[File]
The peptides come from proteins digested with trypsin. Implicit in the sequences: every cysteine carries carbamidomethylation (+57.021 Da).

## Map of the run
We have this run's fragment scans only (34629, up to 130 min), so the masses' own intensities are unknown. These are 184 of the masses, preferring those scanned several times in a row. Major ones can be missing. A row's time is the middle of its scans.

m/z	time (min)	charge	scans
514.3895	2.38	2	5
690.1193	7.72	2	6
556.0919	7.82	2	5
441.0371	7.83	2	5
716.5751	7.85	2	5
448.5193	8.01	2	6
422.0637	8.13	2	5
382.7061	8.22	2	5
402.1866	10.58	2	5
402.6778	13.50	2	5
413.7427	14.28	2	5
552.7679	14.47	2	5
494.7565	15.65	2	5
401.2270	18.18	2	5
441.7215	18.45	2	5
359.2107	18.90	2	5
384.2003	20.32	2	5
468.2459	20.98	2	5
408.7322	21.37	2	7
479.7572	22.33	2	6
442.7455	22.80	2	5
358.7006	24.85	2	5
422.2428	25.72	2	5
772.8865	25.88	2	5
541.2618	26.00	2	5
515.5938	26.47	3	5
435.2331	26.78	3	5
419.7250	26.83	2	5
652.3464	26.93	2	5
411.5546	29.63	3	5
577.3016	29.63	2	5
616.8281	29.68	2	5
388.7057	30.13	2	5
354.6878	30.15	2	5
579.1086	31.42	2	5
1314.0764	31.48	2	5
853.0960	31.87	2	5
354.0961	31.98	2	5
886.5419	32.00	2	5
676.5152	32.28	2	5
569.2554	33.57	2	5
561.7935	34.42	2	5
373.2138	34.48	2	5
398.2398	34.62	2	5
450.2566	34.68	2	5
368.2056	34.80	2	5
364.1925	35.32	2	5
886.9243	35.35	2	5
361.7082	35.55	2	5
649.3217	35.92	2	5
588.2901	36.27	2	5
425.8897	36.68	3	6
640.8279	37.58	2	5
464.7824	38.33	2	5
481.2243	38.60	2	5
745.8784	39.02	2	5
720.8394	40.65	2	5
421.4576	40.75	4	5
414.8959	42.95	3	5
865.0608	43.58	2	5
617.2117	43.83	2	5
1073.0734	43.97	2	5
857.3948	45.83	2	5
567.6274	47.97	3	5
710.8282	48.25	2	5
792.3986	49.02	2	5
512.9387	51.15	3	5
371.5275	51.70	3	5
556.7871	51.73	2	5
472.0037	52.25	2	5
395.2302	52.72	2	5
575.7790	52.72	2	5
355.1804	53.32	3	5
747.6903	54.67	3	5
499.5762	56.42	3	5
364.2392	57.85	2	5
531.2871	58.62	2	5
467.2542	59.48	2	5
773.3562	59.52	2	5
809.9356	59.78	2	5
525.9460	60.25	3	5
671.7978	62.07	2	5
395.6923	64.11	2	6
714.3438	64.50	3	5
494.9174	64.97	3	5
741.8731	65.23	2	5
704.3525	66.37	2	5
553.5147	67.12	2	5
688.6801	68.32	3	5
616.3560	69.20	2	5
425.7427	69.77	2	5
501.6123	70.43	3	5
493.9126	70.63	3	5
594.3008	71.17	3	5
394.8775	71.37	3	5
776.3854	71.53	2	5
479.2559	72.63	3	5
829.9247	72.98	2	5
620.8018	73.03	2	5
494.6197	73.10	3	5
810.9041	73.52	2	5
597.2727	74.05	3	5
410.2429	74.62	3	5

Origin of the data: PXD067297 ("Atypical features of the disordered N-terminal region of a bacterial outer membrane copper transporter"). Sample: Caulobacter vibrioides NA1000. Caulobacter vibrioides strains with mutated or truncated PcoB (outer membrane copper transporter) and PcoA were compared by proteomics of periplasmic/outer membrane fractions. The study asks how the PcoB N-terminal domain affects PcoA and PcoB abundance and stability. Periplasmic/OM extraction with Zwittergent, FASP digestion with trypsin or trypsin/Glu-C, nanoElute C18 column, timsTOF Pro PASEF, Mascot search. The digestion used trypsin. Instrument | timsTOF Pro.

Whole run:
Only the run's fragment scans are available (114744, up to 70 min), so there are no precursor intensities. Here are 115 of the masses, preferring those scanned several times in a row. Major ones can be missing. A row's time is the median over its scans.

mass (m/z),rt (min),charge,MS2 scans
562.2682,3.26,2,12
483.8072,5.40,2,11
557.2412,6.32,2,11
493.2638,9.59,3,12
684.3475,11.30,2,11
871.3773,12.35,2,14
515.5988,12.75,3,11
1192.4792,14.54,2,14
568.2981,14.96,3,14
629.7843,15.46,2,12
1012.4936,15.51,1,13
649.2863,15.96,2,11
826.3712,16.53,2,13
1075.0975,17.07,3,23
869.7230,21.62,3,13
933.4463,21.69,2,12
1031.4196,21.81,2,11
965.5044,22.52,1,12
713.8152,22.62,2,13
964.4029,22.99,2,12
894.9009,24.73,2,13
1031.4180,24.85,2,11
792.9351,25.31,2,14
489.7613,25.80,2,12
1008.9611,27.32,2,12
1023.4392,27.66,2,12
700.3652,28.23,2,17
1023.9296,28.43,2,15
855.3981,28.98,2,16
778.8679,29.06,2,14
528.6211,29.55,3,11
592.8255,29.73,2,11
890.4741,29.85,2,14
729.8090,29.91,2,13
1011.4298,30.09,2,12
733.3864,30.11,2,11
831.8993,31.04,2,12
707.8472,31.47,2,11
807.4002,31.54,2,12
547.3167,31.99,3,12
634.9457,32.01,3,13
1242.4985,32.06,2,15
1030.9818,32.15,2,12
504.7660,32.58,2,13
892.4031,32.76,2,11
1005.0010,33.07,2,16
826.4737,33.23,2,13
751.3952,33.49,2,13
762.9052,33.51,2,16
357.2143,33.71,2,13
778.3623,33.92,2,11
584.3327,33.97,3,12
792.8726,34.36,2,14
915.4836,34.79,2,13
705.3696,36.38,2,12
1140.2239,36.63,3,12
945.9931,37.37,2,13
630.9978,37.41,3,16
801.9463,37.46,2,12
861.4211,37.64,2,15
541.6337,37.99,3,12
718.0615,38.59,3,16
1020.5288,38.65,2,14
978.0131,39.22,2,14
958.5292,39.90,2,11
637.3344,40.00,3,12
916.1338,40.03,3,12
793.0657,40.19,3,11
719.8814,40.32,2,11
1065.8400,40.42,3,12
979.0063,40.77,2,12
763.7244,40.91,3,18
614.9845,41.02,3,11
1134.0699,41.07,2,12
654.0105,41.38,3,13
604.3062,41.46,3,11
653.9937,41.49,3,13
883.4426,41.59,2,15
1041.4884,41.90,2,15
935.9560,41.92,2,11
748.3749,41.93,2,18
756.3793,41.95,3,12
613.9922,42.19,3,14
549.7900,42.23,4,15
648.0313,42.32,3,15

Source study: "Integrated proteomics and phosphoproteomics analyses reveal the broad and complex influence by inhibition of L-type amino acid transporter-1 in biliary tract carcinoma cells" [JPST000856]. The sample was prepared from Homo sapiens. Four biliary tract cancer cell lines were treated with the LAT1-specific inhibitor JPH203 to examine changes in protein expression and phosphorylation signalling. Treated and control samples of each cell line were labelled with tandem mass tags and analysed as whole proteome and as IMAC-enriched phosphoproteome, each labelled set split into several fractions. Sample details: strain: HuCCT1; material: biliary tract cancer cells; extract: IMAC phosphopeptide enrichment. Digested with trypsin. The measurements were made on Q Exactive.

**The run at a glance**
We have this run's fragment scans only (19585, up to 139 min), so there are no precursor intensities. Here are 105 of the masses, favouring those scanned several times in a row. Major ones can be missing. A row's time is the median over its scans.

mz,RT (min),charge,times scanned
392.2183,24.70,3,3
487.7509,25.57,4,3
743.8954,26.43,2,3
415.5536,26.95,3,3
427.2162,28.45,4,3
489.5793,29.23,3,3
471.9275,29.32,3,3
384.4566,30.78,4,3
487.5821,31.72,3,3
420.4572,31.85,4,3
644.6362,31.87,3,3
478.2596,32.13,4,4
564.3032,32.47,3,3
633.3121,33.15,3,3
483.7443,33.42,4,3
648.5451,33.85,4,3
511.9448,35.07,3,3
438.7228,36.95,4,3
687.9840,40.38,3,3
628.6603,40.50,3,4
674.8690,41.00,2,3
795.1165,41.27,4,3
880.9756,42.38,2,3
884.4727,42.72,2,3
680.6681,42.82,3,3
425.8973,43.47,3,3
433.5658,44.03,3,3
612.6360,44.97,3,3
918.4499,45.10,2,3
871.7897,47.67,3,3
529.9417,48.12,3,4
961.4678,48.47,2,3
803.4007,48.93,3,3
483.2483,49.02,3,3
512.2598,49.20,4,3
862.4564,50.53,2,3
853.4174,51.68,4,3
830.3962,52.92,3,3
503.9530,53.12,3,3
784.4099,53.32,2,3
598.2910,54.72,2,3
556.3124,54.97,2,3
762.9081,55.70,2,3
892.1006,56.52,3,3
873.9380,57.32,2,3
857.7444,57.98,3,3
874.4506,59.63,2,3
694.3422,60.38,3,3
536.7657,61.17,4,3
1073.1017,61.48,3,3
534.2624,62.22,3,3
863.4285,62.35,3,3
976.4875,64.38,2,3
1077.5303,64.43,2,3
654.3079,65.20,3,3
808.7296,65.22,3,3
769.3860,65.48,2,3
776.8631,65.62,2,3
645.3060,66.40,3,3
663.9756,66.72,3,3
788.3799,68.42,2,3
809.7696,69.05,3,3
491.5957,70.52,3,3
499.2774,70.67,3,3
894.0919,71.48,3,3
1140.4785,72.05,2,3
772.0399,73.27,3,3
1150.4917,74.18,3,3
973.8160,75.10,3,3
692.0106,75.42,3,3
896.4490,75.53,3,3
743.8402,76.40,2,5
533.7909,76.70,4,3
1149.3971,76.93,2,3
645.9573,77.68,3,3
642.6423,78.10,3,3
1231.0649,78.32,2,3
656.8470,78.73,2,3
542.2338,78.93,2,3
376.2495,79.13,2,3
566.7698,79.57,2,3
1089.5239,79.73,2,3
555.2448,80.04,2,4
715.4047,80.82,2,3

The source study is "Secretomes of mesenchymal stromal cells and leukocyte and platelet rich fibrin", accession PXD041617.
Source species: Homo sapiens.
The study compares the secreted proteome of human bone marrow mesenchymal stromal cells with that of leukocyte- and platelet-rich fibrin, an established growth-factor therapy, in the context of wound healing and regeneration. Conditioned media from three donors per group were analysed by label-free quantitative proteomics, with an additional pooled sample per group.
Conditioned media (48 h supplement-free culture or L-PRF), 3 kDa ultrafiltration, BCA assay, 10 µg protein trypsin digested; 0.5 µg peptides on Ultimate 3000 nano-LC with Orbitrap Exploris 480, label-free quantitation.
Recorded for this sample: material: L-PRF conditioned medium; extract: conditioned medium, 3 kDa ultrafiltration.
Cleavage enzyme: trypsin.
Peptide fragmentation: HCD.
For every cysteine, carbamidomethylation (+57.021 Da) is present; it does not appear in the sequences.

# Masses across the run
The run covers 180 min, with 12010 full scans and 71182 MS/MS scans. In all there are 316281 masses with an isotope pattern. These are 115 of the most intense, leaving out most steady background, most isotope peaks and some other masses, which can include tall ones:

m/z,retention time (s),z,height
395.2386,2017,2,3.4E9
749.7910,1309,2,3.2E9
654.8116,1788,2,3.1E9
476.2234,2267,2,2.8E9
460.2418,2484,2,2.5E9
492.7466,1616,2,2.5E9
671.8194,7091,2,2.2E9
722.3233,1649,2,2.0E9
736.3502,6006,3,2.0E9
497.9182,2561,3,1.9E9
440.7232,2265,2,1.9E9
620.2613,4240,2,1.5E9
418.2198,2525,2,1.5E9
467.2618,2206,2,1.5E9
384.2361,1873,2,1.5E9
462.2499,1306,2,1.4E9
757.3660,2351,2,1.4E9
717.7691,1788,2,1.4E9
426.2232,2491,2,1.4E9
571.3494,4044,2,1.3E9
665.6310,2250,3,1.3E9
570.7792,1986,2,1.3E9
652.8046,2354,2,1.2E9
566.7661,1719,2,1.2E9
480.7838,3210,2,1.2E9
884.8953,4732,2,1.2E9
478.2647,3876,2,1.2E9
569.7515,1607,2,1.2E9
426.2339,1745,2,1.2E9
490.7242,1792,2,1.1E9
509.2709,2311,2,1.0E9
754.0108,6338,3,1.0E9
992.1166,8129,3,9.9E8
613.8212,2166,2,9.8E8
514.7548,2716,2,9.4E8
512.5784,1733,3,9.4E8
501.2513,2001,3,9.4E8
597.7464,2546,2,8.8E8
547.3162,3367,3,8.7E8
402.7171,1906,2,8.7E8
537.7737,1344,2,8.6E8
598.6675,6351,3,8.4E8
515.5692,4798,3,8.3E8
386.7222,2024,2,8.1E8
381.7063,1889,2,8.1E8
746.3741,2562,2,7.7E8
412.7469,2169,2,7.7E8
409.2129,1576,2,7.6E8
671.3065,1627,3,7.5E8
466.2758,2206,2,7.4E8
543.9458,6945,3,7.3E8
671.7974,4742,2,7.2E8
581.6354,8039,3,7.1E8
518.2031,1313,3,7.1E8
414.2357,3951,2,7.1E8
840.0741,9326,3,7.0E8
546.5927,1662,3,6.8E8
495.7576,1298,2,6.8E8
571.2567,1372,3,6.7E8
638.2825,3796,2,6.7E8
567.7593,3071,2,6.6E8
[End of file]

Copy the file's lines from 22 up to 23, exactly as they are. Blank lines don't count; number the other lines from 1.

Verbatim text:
468.2459	20.98	2	5
408.7322	21.37	2	7